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Treasurys fall on stock market rebound

January 17, 2008 | "Associated Press"

Government bonds fall slightly after shares in some sectors show surprising strength.

Treasury prices fell Wednesday after the stock market showed strength in some sectors.

Treasurys came under pressure after a broad-based heavy sell-off for equities failed to materialize a day after the Dow Jones industrials tumbled nearly 280 points. In general, the stock and bond markets have traded in opposite directions this year as investors struggle to understand whether the economy is sliding into a recession.

There were heavy losses for many technology stocks Wednesday after a dismal earnings report from Intel (INTC, Fortune 500), but the overall selling was far less intense than feared and investors reacted positively to earnings from JP Morgan Chase & Co (JPM, Fortune 500)., the nation's third largest bank by market capitalization.

"The better-than-expected performance for stocks has stalled Treasurys a bit," said Tom di Galoma, head of Treasurys trading at Jefferies & Co.

The benchmark 10-year Treasury note fell 9/32 to 104 17/32 with a yield of 3.70 percent, up from 3.68 percent in late trade Tuesday. During trade on Tuesday, the 10-year yield dropped to its weakest level in almost four years.

The 30-year long bond fell 19/32 to 111 19/32 with a yield of 4.31 percent, up from 4.30 percent the day before.

The 2-year yield lost 1/32 to 101 13/32, with a yield of 2.50 percent, up from 2.49 percent.

The Federal Reserve's latest "Beige Book" survey of regional economies showed that the broader economy grew through December. But the pace of expansion was slower than it was last fall. Credit problems intensified in December, as did troubles in the housing market. That threw Wall Street into a fresh bout of turbulence, the Fed found.

There have been persistent market rumors this week that the Fed will have to take drastic new steps to lower rates to breathe life into a rapidly deteriorating economy. The central bank's monetary policy committee's next scheduled meeting is Jan. 29-30. Fed Chairman Ben Bernanke has sent pointed signals that the bank is prepared to lower its benchmark federal funds rate again after implementing cuts totaling 1 percentage point in late 2007.

This week's rumors in both the bond and foreign exchange markets have had it that the Fed may hold a special session to put in place a rate cut before the meeting. There is also speculation that the Fed could make a full point reduction.
The Federal Reserve's latest "Beige Book" survey of regional economies showed that the broader economy grew through December. But the pace of expansion was slower than it was last fall. Credit problems intensified in December, as did troubles in the housing market. That threw Wall Street into a fresh bout of turbulence, the Fed found.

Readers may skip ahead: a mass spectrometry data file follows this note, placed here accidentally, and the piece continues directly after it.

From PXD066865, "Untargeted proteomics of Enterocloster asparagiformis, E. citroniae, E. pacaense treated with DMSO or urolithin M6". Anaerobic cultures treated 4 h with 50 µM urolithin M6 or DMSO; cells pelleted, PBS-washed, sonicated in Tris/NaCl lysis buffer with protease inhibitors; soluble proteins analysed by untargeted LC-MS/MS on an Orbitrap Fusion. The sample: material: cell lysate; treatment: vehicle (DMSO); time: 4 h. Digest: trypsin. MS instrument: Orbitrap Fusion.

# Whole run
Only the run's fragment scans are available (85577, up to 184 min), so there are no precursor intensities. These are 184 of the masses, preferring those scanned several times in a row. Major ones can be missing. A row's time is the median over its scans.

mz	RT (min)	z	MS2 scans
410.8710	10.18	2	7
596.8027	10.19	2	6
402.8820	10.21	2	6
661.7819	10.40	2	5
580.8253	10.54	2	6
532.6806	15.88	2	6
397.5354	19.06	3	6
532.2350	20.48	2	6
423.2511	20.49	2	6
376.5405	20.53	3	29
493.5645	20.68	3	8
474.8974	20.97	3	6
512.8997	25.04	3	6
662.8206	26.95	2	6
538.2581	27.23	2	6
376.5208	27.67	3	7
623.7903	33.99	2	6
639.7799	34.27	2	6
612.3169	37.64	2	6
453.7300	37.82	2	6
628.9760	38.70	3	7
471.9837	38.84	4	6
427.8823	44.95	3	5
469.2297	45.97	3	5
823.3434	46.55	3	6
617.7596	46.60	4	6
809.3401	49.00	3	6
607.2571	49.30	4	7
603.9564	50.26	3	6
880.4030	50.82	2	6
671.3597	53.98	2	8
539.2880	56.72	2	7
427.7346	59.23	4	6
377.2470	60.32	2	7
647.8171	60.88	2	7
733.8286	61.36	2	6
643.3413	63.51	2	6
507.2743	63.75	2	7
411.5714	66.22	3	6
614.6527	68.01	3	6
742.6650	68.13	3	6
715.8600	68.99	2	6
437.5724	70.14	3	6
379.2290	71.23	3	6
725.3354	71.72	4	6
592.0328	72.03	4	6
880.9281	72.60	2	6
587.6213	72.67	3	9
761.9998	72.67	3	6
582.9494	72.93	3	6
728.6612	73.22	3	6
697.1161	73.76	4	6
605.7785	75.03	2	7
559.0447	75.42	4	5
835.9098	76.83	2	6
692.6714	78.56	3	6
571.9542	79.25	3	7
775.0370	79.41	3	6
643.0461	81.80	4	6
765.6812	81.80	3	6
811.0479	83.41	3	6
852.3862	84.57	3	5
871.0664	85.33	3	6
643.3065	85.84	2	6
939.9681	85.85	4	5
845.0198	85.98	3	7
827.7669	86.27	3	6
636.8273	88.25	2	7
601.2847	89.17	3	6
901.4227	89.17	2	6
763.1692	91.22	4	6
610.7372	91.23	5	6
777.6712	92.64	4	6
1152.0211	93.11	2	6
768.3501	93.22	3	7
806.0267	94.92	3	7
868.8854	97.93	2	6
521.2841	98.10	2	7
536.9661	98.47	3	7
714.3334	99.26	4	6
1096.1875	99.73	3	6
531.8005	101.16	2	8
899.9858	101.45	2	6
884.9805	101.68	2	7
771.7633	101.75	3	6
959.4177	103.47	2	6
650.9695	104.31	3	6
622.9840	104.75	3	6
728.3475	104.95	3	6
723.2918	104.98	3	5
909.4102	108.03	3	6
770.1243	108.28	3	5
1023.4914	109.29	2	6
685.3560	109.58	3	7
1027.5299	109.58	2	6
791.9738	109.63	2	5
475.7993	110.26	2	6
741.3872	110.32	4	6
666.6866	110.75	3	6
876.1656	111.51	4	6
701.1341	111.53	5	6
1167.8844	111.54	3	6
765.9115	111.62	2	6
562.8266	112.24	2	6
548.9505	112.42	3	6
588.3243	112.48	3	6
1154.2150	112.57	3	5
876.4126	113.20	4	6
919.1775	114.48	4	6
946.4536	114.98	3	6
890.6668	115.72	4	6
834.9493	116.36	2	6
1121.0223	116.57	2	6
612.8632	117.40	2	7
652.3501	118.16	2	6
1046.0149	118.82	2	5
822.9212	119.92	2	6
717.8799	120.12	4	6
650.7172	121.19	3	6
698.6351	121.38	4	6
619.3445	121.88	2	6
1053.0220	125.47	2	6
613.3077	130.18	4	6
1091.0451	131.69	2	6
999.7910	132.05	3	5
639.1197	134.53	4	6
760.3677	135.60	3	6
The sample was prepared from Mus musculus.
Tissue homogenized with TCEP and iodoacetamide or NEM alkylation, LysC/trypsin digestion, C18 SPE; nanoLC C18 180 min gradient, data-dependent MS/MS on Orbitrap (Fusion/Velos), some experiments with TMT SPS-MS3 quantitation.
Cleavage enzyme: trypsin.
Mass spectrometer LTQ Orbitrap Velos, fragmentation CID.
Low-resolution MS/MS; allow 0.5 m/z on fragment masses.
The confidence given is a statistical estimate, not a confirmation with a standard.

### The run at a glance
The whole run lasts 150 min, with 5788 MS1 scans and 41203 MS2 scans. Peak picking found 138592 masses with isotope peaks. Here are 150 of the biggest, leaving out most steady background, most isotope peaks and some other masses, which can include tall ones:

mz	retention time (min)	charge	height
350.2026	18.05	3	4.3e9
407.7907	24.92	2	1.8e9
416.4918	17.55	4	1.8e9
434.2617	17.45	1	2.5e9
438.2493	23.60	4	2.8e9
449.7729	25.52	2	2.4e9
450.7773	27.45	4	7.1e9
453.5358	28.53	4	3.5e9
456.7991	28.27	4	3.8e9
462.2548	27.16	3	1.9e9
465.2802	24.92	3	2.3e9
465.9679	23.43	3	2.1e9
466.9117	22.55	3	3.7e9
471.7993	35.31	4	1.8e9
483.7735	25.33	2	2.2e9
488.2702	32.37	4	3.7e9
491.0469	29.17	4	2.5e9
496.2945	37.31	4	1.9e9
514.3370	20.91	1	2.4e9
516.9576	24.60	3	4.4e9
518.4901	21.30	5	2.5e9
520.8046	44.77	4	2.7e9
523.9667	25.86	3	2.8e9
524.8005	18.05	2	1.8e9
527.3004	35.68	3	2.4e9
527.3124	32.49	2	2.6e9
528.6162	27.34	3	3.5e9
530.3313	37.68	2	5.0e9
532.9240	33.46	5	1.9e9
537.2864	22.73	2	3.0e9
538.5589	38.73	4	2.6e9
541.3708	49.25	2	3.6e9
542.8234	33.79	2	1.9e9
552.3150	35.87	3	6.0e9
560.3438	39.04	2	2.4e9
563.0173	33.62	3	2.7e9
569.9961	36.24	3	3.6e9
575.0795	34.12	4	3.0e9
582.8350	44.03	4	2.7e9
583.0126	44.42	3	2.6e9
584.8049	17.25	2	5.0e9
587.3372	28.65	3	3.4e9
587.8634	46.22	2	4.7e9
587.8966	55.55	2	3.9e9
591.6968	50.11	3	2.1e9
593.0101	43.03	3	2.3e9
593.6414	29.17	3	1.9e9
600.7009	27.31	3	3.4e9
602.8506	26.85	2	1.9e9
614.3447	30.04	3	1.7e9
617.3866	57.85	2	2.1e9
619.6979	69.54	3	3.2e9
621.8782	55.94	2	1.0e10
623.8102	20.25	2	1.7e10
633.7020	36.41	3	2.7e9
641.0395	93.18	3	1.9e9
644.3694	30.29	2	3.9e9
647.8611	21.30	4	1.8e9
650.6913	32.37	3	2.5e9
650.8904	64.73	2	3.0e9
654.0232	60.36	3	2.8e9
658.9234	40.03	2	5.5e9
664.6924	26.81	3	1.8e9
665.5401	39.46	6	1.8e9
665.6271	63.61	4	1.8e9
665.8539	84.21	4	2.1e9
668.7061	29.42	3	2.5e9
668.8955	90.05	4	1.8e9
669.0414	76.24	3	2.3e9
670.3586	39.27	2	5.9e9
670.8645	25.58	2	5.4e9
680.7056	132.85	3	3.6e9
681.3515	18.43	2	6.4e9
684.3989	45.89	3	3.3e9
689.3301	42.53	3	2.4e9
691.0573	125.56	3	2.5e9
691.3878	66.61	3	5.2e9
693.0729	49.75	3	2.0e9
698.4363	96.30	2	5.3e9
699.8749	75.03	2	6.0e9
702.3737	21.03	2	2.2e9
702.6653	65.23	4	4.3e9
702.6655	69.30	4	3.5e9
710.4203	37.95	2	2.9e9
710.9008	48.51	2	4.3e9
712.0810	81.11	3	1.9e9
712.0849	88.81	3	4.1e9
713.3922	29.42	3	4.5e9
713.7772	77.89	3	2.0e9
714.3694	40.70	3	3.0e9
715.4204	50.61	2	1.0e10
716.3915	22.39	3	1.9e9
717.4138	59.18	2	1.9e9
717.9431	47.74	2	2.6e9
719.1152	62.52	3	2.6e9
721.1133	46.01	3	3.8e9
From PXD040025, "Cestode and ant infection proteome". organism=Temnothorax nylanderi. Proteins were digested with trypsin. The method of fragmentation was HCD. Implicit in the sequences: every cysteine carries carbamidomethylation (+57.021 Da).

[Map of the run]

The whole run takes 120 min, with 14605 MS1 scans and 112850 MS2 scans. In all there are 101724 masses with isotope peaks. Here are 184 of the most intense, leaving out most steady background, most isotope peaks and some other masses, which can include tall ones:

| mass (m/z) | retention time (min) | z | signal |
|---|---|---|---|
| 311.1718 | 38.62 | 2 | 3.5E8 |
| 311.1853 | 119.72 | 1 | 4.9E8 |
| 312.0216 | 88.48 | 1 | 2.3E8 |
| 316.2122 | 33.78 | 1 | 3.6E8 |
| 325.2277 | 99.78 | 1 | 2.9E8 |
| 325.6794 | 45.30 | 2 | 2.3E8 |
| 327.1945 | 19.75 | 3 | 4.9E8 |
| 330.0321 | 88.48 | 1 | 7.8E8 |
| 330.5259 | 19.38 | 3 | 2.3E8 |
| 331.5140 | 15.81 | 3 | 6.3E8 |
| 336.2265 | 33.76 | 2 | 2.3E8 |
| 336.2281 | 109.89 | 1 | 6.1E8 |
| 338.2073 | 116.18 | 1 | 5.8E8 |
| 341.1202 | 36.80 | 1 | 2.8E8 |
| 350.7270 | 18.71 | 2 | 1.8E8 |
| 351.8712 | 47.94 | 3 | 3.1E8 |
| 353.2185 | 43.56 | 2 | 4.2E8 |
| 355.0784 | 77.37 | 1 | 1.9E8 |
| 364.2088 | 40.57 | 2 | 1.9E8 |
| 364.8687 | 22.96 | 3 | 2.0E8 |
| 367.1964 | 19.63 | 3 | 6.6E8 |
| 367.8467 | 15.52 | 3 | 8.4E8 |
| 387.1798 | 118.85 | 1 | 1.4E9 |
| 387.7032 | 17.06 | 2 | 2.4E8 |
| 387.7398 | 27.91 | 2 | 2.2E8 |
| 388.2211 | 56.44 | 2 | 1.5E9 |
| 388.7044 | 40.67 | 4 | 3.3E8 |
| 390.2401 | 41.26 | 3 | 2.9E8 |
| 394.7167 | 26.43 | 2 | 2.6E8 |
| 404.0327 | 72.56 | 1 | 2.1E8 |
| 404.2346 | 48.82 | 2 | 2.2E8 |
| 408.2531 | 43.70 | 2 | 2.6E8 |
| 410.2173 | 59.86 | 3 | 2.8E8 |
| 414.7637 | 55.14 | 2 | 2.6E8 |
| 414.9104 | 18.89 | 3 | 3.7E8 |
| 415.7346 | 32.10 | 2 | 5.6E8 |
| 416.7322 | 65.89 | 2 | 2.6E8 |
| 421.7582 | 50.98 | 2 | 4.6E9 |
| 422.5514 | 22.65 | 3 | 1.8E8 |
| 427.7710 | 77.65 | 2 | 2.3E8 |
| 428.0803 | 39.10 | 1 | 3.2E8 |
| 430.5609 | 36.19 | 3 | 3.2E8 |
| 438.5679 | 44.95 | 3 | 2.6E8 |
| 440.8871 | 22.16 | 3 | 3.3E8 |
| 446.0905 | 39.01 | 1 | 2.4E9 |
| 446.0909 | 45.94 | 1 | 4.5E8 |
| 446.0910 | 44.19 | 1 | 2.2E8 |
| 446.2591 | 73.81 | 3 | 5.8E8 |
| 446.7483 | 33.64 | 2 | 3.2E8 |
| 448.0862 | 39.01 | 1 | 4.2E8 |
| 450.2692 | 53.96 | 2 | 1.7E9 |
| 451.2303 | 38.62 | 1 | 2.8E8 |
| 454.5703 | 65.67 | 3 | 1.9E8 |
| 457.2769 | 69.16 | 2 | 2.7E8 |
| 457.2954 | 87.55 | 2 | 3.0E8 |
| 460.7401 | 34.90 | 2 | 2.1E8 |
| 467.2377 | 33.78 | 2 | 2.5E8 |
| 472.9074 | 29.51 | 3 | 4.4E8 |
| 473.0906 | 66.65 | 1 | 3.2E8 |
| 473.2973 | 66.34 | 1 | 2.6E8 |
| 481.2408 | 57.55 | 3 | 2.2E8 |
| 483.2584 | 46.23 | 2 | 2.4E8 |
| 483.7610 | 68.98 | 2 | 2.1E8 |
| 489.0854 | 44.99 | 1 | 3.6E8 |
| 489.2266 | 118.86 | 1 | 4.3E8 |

There have been persistent market rumors this week that the Fed will have to take drastic new steps to lower rates to breathe life into a rapidly deteriorating economy. The central bank's monetary policy committee's next scheduled meeting is Jan. 29-30. Fed Chairman Ben Bernanke has sent pointed signals that the bank is prepared to lower its benchmark federal funds rate again after implementing cuts totaling 1 percentage point in late 2007.

This week's rumors in both the bond and foreign exchange markets have had it that the Fed may hold a special session to put in place a rate cut before the meeting. There is also speculation that the Fed could make a full point reduction.
Jefferies' di Galoma discounted the emergency meeting scenario, noting that the central bank likely would not want to rattle already jittery investors with a surprise action. However, he said technical indicators suggest an unusually large rate cut is growing increasingly likely. Rate reductions of even a half point are relatively rare.

Wall Street to Fed: Cut rates now!

Investors are focused on the fact that the gap between the yield on the Fed funds target, now at 4.25 percent, and the yield on the 2-year Treasury note has reached a full 1.75 percentage points, the widest difference ever.

The fact that the rate-sensitive 2-year yield, now at 2.50 percent, is well below the Fed funds rate is very worrisome. Usually, the 2-year yield trades above the Fed funds rate.

"This shows how far behind the curve the Fed is," said di Galoma. "It is a sign that things are growing worse and the Fed will have to do something."

Although the bond market usually tracks inflation data carefully, there was limited reaction to the latest consumer-level inflation data as investors remained preoccupied with rates and growth problems.

The Labor Department said Wednesday that consumer prices in December showed an increase of 0.3 percent for the headline figure and a 0.2 percent advance for the core rate, which strips out often-volatile food and energy prices. Both figures had been expected to rise by 0.2 percent, according to Thomson/IFR.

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